Bridge construction over Peachtree Dunwoody Road near Northside Hospital’s new Interchange parking lot, April 2020.
Aerial photo of construction in the Perimeter area, May 2020.
Fiona Nemetz, Northside Hospital, Director of Environmental Services,
Parking, Safety and Security.
What’s Happening At: I-285 and SR 400
Click the photo below to check out drone video footage of blasting on I-285 Eastbound. 

Georgia DOT construction partners have begun the controlled blasting of rock along I-285 eastbound from Roswell Road to Glenridge Drive during the day on Mondays, Wednesdays, and Fridays from 1:30 p.m. to 2 p.m. The blasting is expected to occur for approximately two months and is necessary to allow contractors to begin constructing a collector-distributor (CD) lane. Traffic pacing will occur on I-285 eastbound and westbound, and traffic on Glenridge Drive will be stopped.
Traffic pacing will occur at the following locations:
  • I-285 eastbound at Riverside Drive.
  • I-285 westbound at Ashford Dunwoody Road.
  • SR 400 southbound ramp to I-285 westbound at Hammond Drive.
  • SR 400 northbound ramp to I-285 westbound at Johnson Ferry Road.
Traffic will be stopped at the locations below:
  • Glenridge Drive northbound and southbound at the on-ramp to I-285 westbound.
  • Glenridge Drive northbound at Johnson Ferry Road.
  • Roswell Road on-ramp to I-285 eastbound.
Additionally, daytime blasting of rock will occur on SR 400 between Hammond Drive and Abernathy Road. The blasting is anticipated to take place for four weeks and is necessary to allow contractors to construct a retaining wall. Traffic pacing will occur on SR 400 northbound and southbound between Hammond Drive and Abernathy Road and stopped on Hammond Drive.
Traffic pacing will occur at the following locations:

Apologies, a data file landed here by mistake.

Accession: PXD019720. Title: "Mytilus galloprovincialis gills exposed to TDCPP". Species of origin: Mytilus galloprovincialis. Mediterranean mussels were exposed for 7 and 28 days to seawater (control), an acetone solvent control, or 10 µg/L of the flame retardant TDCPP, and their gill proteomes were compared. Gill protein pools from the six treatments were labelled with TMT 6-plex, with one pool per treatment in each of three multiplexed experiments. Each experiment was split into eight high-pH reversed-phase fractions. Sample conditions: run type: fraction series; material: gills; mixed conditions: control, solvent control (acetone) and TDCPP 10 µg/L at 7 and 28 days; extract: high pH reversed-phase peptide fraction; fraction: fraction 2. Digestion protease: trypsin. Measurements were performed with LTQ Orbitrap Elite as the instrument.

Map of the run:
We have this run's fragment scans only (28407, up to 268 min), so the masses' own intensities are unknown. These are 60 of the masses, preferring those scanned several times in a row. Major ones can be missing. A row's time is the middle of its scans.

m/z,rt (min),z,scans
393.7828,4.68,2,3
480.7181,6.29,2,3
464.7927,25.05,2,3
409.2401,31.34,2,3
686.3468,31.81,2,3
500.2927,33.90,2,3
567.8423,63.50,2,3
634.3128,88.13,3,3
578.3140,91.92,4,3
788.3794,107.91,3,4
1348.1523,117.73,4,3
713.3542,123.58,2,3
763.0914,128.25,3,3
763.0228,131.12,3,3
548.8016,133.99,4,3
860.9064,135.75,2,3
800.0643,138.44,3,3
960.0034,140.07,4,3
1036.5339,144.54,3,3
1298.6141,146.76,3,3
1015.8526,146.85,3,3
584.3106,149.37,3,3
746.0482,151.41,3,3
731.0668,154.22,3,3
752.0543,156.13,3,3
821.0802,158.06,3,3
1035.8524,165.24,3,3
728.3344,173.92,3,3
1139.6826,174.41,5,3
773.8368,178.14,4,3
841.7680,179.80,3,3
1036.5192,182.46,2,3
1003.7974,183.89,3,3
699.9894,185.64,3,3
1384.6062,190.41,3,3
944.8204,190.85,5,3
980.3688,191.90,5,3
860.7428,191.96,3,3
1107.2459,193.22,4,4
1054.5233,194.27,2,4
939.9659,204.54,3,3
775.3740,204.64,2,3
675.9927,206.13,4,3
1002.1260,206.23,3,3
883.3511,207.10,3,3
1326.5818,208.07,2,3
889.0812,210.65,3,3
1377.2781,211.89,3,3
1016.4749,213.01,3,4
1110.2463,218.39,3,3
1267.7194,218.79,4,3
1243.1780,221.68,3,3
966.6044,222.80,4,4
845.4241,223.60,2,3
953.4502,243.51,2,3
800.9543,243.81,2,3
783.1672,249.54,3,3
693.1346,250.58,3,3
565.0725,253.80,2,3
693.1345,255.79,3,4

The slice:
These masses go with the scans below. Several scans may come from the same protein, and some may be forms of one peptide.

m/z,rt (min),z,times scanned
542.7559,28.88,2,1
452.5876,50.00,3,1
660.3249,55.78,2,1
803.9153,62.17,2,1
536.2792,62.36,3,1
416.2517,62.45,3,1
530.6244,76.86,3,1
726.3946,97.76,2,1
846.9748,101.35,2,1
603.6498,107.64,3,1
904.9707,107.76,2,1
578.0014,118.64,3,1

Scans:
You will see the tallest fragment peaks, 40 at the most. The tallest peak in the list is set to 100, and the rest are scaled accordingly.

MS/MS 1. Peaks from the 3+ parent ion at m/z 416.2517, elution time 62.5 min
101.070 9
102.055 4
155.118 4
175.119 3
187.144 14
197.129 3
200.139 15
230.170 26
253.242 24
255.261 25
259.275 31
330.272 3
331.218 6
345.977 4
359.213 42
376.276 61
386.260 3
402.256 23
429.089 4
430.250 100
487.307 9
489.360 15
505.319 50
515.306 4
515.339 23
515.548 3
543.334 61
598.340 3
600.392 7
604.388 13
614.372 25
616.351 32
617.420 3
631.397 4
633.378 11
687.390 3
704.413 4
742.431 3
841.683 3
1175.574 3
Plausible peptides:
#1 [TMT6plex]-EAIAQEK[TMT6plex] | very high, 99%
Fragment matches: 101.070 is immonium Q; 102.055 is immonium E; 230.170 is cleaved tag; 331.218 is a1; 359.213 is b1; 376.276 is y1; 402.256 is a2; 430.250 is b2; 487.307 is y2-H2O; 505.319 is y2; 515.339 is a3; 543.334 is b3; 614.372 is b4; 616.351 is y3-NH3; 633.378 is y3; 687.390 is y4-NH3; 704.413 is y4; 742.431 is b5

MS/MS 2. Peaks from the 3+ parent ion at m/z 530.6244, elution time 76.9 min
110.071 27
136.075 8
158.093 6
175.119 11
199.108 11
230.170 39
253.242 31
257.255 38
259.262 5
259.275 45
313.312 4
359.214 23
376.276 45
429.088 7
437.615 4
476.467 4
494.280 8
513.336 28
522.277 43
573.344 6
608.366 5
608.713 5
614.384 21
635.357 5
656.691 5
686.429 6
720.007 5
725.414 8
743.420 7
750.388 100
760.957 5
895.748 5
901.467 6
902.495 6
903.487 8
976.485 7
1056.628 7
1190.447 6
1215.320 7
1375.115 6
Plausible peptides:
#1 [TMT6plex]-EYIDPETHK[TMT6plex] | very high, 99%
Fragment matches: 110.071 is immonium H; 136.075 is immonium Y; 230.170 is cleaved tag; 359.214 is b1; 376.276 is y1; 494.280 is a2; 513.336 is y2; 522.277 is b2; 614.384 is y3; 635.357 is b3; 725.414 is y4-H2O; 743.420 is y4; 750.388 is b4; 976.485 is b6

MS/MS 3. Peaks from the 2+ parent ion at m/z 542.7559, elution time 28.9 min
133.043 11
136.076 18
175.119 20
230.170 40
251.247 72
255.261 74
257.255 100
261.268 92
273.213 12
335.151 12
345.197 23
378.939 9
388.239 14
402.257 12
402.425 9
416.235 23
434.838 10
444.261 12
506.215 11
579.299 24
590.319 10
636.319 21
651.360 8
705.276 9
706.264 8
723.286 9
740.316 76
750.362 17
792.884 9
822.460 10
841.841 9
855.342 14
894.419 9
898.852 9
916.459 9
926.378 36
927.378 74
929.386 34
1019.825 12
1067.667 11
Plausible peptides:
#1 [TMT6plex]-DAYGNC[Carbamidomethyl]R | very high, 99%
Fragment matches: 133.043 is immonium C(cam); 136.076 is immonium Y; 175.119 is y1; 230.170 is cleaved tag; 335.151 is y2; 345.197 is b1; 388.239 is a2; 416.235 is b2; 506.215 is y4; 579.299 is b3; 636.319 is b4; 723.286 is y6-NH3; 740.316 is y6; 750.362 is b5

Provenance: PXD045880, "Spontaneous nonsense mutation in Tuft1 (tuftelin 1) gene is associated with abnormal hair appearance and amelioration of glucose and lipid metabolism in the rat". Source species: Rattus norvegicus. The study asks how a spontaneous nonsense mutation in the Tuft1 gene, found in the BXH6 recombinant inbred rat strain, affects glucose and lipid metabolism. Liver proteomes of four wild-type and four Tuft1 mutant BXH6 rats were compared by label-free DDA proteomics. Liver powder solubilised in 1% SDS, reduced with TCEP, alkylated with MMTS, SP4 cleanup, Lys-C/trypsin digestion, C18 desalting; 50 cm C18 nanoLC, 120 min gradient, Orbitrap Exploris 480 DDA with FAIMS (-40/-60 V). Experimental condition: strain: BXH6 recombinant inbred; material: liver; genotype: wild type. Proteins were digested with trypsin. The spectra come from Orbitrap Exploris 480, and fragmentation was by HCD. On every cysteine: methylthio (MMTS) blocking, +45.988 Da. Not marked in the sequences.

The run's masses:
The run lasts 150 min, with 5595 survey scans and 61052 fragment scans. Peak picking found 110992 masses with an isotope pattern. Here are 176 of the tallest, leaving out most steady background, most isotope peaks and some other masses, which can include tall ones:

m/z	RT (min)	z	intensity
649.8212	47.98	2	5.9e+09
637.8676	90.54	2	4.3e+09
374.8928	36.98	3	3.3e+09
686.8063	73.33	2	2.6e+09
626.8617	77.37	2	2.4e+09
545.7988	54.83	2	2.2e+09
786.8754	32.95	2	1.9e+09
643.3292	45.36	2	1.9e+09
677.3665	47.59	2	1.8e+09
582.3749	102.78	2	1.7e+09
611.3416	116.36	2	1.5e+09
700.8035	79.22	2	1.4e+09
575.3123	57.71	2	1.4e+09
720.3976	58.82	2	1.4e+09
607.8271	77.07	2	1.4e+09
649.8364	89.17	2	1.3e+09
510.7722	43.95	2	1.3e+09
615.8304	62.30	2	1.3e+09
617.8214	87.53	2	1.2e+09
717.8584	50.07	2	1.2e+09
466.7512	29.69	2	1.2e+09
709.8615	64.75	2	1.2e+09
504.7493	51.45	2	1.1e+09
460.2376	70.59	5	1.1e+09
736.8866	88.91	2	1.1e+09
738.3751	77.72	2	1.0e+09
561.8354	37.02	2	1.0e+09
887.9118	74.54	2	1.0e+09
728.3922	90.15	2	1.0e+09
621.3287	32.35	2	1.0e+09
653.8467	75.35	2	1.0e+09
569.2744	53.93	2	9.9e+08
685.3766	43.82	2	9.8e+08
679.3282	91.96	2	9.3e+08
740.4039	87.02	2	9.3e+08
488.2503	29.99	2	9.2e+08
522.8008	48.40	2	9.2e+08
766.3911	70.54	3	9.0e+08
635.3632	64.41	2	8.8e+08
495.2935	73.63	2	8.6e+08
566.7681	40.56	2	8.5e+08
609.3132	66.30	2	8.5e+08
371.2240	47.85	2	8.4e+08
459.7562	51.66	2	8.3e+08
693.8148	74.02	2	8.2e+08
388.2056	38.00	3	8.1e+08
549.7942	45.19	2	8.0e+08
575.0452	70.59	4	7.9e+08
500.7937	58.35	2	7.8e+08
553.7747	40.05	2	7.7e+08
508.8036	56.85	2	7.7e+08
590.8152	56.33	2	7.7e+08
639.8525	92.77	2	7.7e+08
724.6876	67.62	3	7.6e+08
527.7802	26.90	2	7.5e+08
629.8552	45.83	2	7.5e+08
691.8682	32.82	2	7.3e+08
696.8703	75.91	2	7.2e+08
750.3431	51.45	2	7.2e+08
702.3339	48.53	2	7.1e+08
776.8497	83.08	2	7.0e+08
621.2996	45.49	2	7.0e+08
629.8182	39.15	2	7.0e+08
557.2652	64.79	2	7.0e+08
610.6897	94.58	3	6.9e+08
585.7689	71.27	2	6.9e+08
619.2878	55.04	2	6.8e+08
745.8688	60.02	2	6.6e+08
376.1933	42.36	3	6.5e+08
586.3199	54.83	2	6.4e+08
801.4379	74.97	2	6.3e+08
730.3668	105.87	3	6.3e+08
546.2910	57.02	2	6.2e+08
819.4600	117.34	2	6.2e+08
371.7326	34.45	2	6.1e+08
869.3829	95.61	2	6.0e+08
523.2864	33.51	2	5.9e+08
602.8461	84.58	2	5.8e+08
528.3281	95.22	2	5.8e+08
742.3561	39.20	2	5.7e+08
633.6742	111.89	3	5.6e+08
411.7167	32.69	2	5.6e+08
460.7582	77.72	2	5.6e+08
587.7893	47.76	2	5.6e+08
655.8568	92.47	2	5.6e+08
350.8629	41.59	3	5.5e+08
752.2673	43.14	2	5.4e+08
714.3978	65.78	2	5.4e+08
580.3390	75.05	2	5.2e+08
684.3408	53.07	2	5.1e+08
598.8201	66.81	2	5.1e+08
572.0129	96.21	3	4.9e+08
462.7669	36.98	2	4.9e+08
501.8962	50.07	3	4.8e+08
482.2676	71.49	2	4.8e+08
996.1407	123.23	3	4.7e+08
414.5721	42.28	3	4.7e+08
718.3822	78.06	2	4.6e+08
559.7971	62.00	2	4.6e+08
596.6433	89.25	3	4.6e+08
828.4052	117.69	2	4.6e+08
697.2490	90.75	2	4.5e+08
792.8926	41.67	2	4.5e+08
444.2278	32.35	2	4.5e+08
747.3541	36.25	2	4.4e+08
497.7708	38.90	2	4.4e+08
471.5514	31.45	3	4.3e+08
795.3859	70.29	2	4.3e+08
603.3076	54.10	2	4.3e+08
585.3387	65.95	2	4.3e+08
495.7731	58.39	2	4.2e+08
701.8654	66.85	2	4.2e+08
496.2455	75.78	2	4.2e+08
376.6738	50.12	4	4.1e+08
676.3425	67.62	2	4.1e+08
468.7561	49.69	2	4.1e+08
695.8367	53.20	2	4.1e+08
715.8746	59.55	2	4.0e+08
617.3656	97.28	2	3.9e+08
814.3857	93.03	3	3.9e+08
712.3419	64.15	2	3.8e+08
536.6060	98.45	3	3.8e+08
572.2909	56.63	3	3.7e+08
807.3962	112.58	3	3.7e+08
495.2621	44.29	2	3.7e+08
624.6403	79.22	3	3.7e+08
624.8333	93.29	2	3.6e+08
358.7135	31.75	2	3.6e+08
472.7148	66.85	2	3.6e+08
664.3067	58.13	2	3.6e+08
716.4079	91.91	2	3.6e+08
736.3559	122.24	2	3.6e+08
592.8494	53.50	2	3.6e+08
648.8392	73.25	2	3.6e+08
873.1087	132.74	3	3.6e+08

• SR 400 northbound from Hammond Drive to Abernathy Road
  • SR 400 southbound from Abernathy Road to Hammond Drive
Traffic will be stopped at the locations below:
  • Hammond Drive from Glenridge Drive to Peachtree Dunwoody Road

This month, we shine the employee spotlight on Jose Ortiz Zayas, who is the project manager for the Self-Perform Bridges on the Transform 285/400 project. He oversees half of the 33 bridges in the project, and serves as a liaison between the contractors and crews.

Jose graduated from University of Puerto Rico at Mayagüez. In the past, he’s worked on residential, commercial, and infrastructure projects. Before joining the Transform 285/400 project, he was certified as a bridge inspector for the Delaware Department of Transportation (DDOT).

The thing Jose has enjoyed most about being part of the Transform 285/400 team is the people he works with. He said, “Construction is a very dynamic field and when you work with a group of people as diverse as the group we have here (both in the office and on the field) it just helps to develop your interpersonal skills.”

Jose believes his team’s best accomplishment is getting Bridge 21 done while jumping through many hurdles between design, constructability, and availability of work. “I think our team is very resilient and we’ve managed to push through every obstacle that we’ve encountered,” he said.

Q2 2020 Project Progress Video and Photos

Check out progress made on the project during the second quarter of 2020 in the video link below.

Click Here

Take a look at these photos that show how far along construction has come in the I-285/SR 400 Interchange and on Mount Vernon Highway. To view the latest construction photos, visit our project gallery here.

Georgia DOT is acting to help reduce the spread of COVID-19. These are unprecedented times. While we at Georgia DOT are committed to you
and our mission, we are also focused on ensuring the health and safety
of our team members and the public. #WorkingForYou